Games I want to play:
- Necromunda - skirmish 40k game where you fight gang against gang. Each miniature matters, great game world and lore and encourages the your dudes approach to game.
That's a quick and dirty briefing on the ones I really like. I can go on or expand if you want, but I'm between classes right now.
My research project finally got evaluated. I really don't like the professor with whom I was supposedly working this year. It's one thing to make your student perform research independently and showing initiative. Not being coddled and being let go on a wild goose chase, even if the professor knows from the start that it will be fruitless, is great. It allows a student to learn on own mistakes. Any progress gained by your own wits and hard work is that much sweeter.
But we had no contact since November. Even despite the fact that I was sending emails to him every week about it since January. Having to resort to cornering the guy with my findings just so he would graciously spend five minutes on giving me any input is something completely different.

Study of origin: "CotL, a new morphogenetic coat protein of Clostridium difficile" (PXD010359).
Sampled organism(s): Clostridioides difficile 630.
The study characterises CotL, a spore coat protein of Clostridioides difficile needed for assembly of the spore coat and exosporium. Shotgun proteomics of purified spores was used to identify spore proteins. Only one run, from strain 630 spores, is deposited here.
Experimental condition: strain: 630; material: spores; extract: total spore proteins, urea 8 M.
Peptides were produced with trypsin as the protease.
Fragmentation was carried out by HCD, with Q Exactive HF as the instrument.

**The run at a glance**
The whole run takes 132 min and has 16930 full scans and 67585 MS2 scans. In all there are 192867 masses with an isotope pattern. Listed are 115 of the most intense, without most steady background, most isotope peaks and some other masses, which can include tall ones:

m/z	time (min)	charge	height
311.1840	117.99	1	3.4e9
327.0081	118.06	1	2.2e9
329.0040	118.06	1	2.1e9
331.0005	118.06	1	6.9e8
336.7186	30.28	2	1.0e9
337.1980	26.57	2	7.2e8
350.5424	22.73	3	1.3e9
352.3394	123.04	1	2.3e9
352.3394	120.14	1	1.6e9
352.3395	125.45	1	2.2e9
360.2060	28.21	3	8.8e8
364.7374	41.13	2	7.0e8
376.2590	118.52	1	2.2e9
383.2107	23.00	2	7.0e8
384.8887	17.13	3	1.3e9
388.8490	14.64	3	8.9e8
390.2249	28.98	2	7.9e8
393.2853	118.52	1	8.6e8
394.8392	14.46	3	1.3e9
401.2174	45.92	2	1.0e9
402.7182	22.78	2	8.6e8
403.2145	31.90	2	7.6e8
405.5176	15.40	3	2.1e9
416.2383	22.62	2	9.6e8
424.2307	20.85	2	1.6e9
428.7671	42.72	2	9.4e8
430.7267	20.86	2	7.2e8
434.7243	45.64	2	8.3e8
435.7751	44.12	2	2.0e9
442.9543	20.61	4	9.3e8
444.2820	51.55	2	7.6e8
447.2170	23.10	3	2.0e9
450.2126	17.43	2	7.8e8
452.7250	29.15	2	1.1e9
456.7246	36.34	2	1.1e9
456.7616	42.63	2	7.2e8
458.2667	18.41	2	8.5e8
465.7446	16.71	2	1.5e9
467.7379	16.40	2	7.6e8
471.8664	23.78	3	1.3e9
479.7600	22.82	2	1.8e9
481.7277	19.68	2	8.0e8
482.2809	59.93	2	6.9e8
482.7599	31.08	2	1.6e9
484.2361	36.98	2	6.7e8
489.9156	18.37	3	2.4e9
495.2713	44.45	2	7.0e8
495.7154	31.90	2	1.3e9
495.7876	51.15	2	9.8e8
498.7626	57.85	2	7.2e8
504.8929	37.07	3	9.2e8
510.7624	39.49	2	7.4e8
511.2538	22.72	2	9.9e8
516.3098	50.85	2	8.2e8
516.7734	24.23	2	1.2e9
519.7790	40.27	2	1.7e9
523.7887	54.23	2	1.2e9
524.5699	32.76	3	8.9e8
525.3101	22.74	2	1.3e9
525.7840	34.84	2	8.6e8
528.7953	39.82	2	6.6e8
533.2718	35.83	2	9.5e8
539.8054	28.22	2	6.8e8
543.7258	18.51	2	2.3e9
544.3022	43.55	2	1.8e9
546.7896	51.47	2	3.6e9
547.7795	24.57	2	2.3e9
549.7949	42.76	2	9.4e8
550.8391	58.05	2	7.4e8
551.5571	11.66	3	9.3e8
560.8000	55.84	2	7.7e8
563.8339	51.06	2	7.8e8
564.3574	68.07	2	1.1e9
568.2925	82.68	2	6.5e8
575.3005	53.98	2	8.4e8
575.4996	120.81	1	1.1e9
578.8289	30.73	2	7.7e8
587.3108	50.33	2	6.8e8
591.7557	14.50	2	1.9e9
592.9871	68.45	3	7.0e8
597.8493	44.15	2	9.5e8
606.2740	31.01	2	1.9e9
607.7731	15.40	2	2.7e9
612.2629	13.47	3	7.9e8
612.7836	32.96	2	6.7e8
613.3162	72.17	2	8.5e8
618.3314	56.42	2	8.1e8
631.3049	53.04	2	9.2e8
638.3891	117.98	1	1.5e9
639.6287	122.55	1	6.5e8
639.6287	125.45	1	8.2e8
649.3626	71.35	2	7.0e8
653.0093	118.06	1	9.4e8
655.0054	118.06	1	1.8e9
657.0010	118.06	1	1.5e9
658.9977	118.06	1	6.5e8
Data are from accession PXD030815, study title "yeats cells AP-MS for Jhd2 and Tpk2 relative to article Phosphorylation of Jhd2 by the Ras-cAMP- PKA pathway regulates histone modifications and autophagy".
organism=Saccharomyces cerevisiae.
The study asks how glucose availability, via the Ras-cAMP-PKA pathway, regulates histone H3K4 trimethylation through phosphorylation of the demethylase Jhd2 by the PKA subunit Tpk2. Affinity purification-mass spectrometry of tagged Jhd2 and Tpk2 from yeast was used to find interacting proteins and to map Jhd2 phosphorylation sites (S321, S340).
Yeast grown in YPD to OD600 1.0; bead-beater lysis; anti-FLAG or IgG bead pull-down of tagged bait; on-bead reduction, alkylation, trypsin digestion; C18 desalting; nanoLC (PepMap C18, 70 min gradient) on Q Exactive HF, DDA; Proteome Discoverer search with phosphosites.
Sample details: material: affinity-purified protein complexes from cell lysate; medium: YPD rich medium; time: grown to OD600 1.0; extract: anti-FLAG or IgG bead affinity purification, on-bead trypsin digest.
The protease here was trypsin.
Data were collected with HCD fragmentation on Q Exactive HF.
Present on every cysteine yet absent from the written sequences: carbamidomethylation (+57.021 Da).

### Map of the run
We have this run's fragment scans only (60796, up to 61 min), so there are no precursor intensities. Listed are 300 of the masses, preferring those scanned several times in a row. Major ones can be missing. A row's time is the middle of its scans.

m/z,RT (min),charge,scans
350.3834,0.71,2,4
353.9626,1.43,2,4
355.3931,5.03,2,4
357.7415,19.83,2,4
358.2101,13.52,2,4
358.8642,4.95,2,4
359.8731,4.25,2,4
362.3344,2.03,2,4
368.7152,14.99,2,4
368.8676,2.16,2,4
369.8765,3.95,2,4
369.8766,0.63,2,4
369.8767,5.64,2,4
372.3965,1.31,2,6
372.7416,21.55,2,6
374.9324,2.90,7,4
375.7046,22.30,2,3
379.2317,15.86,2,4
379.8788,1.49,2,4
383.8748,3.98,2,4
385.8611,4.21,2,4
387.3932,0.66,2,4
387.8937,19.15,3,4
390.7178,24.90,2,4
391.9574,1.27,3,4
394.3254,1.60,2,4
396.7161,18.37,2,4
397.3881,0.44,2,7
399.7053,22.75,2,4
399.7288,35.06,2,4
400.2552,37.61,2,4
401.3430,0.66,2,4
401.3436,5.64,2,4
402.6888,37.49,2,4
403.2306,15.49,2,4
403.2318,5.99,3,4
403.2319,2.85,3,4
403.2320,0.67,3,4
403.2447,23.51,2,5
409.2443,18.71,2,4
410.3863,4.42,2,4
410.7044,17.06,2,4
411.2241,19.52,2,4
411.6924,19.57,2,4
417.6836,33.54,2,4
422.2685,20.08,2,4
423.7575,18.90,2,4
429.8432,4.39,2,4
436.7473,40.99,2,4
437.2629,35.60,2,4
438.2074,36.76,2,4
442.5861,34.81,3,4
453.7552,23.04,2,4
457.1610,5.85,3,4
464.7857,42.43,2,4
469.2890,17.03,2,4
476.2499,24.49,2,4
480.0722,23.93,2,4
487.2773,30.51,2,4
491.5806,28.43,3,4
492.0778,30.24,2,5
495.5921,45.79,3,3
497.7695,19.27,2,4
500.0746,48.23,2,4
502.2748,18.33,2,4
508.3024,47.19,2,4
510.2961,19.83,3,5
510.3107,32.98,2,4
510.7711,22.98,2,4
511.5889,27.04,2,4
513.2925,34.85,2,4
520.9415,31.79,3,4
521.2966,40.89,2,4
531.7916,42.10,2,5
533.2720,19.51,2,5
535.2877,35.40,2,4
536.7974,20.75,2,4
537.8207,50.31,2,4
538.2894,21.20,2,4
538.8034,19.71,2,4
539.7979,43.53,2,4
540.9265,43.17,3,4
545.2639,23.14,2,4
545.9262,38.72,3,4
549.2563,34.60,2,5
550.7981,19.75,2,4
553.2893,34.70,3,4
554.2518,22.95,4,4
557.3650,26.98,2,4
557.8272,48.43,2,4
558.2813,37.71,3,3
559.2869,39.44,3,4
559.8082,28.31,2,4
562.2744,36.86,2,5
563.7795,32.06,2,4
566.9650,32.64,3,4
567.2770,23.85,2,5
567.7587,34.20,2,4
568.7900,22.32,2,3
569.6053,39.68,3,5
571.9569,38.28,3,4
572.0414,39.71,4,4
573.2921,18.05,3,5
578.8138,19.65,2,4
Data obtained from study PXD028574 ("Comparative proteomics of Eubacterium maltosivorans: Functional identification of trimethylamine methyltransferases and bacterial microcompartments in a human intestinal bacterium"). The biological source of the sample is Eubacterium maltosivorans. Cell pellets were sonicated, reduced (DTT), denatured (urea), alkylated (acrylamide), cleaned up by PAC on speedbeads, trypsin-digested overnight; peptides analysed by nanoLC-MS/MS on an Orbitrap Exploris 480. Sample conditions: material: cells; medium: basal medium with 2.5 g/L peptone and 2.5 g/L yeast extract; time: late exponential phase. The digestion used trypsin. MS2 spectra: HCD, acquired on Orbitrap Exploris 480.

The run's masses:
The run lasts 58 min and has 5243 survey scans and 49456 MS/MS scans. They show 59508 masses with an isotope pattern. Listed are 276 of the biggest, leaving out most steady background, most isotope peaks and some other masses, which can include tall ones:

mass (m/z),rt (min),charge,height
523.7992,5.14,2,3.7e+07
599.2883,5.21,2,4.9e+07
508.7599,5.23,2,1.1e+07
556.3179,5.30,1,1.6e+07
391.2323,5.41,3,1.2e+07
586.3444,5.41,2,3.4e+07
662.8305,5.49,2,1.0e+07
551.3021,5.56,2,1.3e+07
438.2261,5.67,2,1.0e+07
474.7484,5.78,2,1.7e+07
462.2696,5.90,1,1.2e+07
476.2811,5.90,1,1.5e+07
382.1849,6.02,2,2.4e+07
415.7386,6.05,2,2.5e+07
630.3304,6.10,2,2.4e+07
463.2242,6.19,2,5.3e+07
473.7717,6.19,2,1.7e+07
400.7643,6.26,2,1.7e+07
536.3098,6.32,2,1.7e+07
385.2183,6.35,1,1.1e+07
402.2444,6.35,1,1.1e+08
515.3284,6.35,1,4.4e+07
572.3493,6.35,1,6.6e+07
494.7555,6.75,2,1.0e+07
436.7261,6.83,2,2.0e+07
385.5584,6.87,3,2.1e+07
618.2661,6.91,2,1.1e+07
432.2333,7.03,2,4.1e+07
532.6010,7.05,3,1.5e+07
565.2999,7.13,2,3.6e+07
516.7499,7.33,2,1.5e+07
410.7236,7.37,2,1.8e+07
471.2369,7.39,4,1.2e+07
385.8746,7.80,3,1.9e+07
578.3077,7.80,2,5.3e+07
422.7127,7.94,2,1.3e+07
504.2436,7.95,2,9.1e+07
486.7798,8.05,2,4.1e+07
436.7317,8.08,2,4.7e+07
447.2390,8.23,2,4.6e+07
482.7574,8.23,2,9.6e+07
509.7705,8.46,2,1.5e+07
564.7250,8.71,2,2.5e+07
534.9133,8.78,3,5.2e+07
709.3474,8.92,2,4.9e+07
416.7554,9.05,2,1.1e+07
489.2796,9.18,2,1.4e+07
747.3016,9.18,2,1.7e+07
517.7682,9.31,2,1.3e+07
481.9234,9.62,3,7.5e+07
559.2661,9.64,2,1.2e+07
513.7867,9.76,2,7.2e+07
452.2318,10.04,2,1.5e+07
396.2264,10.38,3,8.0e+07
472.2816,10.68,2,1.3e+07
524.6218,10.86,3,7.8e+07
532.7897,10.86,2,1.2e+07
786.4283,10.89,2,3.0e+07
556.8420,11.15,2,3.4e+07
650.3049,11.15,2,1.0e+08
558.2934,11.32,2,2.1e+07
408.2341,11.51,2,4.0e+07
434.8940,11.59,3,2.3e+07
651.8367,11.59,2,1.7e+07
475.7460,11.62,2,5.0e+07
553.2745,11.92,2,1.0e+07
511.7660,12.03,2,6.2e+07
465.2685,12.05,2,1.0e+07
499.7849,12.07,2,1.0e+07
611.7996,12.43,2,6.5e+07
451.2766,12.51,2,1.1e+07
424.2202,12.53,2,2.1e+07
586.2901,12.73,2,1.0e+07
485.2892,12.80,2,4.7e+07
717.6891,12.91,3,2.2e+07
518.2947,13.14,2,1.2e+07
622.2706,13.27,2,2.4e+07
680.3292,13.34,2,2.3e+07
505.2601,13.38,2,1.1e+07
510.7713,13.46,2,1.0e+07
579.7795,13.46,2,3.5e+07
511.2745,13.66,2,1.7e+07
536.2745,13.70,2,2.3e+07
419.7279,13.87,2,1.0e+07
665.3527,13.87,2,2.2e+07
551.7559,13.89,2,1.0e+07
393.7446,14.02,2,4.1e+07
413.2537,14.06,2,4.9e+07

Not that I care at this point. It was a very thought-provoking and intriguing series of problems connecting homotopy type theory and more general mathematical physics, but person with whom I 'collaborated' could not have been more aloof. I really hope to get to work with more people from the condensed matter physics institute next year. They are cool in more ways than one.
XCOM board game quickly devolved into talking about our own X-COM (mis)adventures. I sense a sort of a tournament brewing. Either in UFO: Alien Invasion or OpenXcom. Both are free and close to the spirit of original X-COM on top of some slight improvements and elimination of well-known exploits.
There's also a proposition of trying Illuminopoly modification to the Monopoly board game.